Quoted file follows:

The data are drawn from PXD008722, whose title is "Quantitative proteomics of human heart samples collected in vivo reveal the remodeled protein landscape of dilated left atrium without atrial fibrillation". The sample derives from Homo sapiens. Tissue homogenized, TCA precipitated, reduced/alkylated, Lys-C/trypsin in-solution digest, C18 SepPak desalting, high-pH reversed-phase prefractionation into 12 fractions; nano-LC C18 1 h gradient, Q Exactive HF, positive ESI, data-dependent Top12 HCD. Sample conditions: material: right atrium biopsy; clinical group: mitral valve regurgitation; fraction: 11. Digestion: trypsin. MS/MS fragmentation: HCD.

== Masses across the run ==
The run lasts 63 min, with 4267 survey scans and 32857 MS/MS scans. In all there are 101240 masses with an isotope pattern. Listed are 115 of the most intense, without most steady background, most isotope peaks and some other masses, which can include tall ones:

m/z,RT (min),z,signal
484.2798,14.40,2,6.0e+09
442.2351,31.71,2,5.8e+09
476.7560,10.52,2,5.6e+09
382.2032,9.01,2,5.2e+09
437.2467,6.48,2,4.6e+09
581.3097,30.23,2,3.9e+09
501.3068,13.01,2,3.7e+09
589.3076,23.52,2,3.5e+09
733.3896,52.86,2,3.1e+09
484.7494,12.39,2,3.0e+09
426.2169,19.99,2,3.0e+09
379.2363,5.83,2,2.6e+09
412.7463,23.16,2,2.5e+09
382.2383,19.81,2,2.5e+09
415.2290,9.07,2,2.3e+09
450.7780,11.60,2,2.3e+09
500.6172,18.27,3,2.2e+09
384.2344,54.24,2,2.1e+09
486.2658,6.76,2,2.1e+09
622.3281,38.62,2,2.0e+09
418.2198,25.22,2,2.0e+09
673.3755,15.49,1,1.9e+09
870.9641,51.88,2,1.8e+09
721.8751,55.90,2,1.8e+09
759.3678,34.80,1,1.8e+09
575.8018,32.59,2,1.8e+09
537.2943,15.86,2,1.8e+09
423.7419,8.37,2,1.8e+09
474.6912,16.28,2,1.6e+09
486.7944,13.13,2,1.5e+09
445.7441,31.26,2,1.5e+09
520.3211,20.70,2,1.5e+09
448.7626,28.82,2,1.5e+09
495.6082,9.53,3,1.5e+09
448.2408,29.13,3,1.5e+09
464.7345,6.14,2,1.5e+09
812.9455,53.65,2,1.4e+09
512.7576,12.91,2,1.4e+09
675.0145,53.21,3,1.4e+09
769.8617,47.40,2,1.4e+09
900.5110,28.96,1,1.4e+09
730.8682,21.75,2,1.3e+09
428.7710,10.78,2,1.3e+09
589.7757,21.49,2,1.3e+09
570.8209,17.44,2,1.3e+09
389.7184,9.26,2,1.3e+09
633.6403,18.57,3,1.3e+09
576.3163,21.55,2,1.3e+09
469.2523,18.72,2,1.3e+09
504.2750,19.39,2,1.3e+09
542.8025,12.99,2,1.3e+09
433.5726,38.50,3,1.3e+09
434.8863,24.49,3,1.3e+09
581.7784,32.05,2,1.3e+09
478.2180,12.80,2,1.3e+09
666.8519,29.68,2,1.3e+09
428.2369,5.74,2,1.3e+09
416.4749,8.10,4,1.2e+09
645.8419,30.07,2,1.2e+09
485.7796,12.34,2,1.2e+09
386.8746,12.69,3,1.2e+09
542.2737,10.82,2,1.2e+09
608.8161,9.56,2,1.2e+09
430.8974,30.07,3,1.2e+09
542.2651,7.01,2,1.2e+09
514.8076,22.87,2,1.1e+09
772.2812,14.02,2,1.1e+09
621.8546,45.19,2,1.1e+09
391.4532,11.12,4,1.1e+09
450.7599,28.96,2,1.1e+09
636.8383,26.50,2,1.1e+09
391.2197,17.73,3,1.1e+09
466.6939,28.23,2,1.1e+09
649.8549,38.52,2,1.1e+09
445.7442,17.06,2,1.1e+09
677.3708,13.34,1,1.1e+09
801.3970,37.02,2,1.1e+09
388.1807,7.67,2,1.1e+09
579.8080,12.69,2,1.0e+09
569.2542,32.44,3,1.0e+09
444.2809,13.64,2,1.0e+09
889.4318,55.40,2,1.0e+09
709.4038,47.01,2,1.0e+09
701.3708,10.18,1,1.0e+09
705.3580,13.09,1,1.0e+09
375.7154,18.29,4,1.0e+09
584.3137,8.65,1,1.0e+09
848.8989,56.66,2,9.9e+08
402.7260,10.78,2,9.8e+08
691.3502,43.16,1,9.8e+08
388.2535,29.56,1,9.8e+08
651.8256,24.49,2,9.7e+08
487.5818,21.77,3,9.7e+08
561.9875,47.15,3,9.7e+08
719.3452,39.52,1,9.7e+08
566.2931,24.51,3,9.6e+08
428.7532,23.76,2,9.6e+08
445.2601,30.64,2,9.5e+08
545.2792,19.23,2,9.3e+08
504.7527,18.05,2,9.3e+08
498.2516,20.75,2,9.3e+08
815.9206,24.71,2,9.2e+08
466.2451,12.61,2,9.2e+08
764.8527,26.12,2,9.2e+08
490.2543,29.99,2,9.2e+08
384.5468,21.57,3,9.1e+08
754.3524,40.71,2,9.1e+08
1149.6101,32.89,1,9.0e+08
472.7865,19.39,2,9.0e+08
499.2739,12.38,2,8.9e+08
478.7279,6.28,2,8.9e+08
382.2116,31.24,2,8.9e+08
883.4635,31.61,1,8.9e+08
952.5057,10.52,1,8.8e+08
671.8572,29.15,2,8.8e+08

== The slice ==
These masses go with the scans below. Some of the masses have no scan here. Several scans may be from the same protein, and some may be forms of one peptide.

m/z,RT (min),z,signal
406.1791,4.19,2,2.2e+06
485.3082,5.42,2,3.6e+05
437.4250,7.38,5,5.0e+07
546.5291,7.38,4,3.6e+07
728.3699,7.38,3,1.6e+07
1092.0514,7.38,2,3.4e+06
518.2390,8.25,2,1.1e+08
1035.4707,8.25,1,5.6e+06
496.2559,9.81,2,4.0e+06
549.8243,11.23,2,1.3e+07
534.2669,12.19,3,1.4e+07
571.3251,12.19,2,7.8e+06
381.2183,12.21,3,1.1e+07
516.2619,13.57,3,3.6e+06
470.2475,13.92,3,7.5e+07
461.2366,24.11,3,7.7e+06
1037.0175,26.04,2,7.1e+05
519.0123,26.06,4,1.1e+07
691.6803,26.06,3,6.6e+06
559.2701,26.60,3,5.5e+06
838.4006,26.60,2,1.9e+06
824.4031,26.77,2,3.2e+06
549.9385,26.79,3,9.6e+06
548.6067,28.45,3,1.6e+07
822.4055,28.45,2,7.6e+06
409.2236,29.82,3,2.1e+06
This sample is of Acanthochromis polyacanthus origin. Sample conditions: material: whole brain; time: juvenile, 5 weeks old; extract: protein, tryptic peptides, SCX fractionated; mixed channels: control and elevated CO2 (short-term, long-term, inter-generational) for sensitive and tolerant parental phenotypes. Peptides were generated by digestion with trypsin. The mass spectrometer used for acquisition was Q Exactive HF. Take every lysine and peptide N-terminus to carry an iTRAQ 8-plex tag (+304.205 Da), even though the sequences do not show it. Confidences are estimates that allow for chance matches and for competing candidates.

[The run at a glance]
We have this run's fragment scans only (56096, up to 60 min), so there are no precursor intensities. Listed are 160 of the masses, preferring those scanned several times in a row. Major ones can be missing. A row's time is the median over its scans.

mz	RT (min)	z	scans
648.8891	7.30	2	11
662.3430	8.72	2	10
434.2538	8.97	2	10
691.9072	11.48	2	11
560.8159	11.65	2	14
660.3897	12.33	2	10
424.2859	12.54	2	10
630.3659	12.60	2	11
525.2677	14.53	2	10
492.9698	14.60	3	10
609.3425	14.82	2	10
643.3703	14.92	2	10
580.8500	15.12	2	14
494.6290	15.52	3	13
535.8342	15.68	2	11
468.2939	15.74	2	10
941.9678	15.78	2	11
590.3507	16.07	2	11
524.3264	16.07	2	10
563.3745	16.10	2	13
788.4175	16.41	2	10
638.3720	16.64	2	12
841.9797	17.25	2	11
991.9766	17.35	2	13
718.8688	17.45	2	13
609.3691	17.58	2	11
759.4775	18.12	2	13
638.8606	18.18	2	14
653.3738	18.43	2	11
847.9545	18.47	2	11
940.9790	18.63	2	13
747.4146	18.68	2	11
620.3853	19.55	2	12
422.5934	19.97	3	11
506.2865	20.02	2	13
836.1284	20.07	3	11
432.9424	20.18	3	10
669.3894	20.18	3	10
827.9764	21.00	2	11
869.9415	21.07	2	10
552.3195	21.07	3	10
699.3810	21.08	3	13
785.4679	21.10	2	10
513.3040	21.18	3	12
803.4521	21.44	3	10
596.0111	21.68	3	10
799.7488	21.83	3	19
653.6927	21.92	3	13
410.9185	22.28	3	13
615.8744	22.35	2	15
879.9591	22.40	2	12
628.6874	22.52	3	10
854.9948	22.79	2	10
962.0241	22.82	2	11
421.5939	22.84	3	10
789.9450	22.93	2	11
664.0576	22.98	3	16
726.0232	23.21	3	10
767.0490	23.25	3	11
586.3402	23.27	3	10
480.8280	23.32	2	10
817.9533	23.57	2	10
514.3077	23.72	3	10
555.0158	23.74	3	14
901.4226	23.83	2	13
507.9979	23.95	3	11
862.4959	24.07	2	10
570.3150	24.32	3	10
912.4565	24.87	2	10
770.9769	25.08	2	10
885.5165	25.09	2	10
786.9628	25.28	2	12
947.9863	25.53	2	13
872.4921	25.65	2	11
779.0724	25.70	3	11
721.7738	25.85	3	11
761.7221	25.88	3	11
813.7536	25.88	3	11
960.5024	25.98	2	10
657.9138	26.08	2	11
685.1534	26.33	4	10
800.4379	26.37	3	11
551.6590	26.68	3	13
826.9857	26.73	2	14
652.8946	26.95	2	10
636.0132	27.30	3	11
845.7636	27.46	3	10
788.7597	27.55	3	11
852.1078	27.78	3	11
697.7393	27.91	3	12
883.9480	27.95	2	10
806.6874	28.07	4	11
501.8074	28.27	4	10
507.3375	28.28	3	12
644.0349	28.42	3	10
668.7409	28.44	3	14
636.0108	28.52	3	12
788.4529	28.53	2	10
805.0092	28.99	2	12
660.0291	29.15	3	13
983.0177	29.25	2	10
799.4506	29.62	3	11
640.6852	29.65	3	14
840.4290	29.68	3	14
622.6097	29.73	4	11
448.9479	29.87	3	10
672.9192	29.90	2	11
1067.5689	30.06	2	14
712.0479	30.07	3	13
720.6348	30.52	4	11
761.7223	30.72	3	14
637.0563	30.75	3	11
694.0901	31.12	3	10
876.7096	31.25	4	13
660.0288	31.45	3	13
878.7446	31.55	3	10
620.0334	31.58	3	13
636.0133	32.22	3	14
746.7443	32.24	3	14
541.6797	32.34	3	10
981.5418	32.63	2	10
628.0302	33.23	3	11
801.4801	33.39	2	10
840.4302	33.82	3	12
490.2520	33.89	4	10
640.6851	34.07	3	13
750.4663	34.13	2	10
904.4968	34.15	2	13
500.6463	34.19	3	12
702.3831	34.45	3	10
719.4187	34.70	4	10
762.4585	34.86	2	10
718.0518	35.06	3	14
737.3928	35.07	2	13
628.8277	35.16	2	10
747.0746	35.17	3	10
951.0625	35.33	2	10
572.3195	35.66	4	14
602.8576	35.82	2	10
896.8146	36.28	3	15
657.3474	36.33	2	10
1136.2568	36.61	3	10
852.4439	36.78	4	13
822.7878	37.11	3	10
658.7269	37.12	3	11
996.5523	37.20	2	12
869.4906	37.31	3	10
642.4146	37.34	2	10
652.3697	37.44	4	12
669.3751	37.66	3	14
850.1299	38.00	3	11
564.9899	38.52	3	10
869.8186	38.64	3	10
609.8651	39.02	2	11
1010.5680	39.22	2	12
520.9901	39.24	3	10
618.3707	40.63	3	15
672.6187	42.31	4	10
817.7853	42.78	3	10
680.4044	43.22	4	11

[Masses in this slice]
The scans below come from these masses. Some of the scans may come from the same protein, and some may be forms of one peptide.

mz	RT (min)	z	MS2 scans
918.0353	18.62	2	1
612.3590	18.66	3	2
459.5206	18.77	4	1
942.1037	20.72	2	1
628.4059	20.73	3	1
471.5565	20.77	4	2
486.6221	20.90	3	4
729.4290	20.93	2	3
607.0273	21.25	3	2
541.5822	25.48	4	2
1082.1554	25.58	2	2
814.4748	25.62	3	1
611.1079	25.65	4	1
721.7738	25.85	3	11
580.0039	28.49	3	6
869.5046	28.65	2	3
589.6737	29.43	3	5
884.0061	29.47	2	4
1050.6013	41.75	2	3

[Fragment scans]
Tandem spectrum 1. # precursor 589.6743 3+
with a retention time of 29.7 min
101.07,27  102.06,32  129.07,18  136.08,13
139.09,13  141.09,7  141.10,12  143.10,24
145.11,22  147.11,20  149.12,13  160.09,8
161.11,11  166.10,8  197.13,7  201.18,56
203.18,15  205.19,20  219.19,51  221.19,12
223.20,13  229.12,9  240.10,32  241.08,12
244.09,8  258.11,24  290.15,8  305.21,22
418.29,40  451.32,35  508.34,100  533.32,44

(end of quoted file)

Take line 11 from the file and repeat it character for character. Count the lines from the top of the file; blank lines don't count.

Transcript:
501.3068,13.01,2,3.7e+09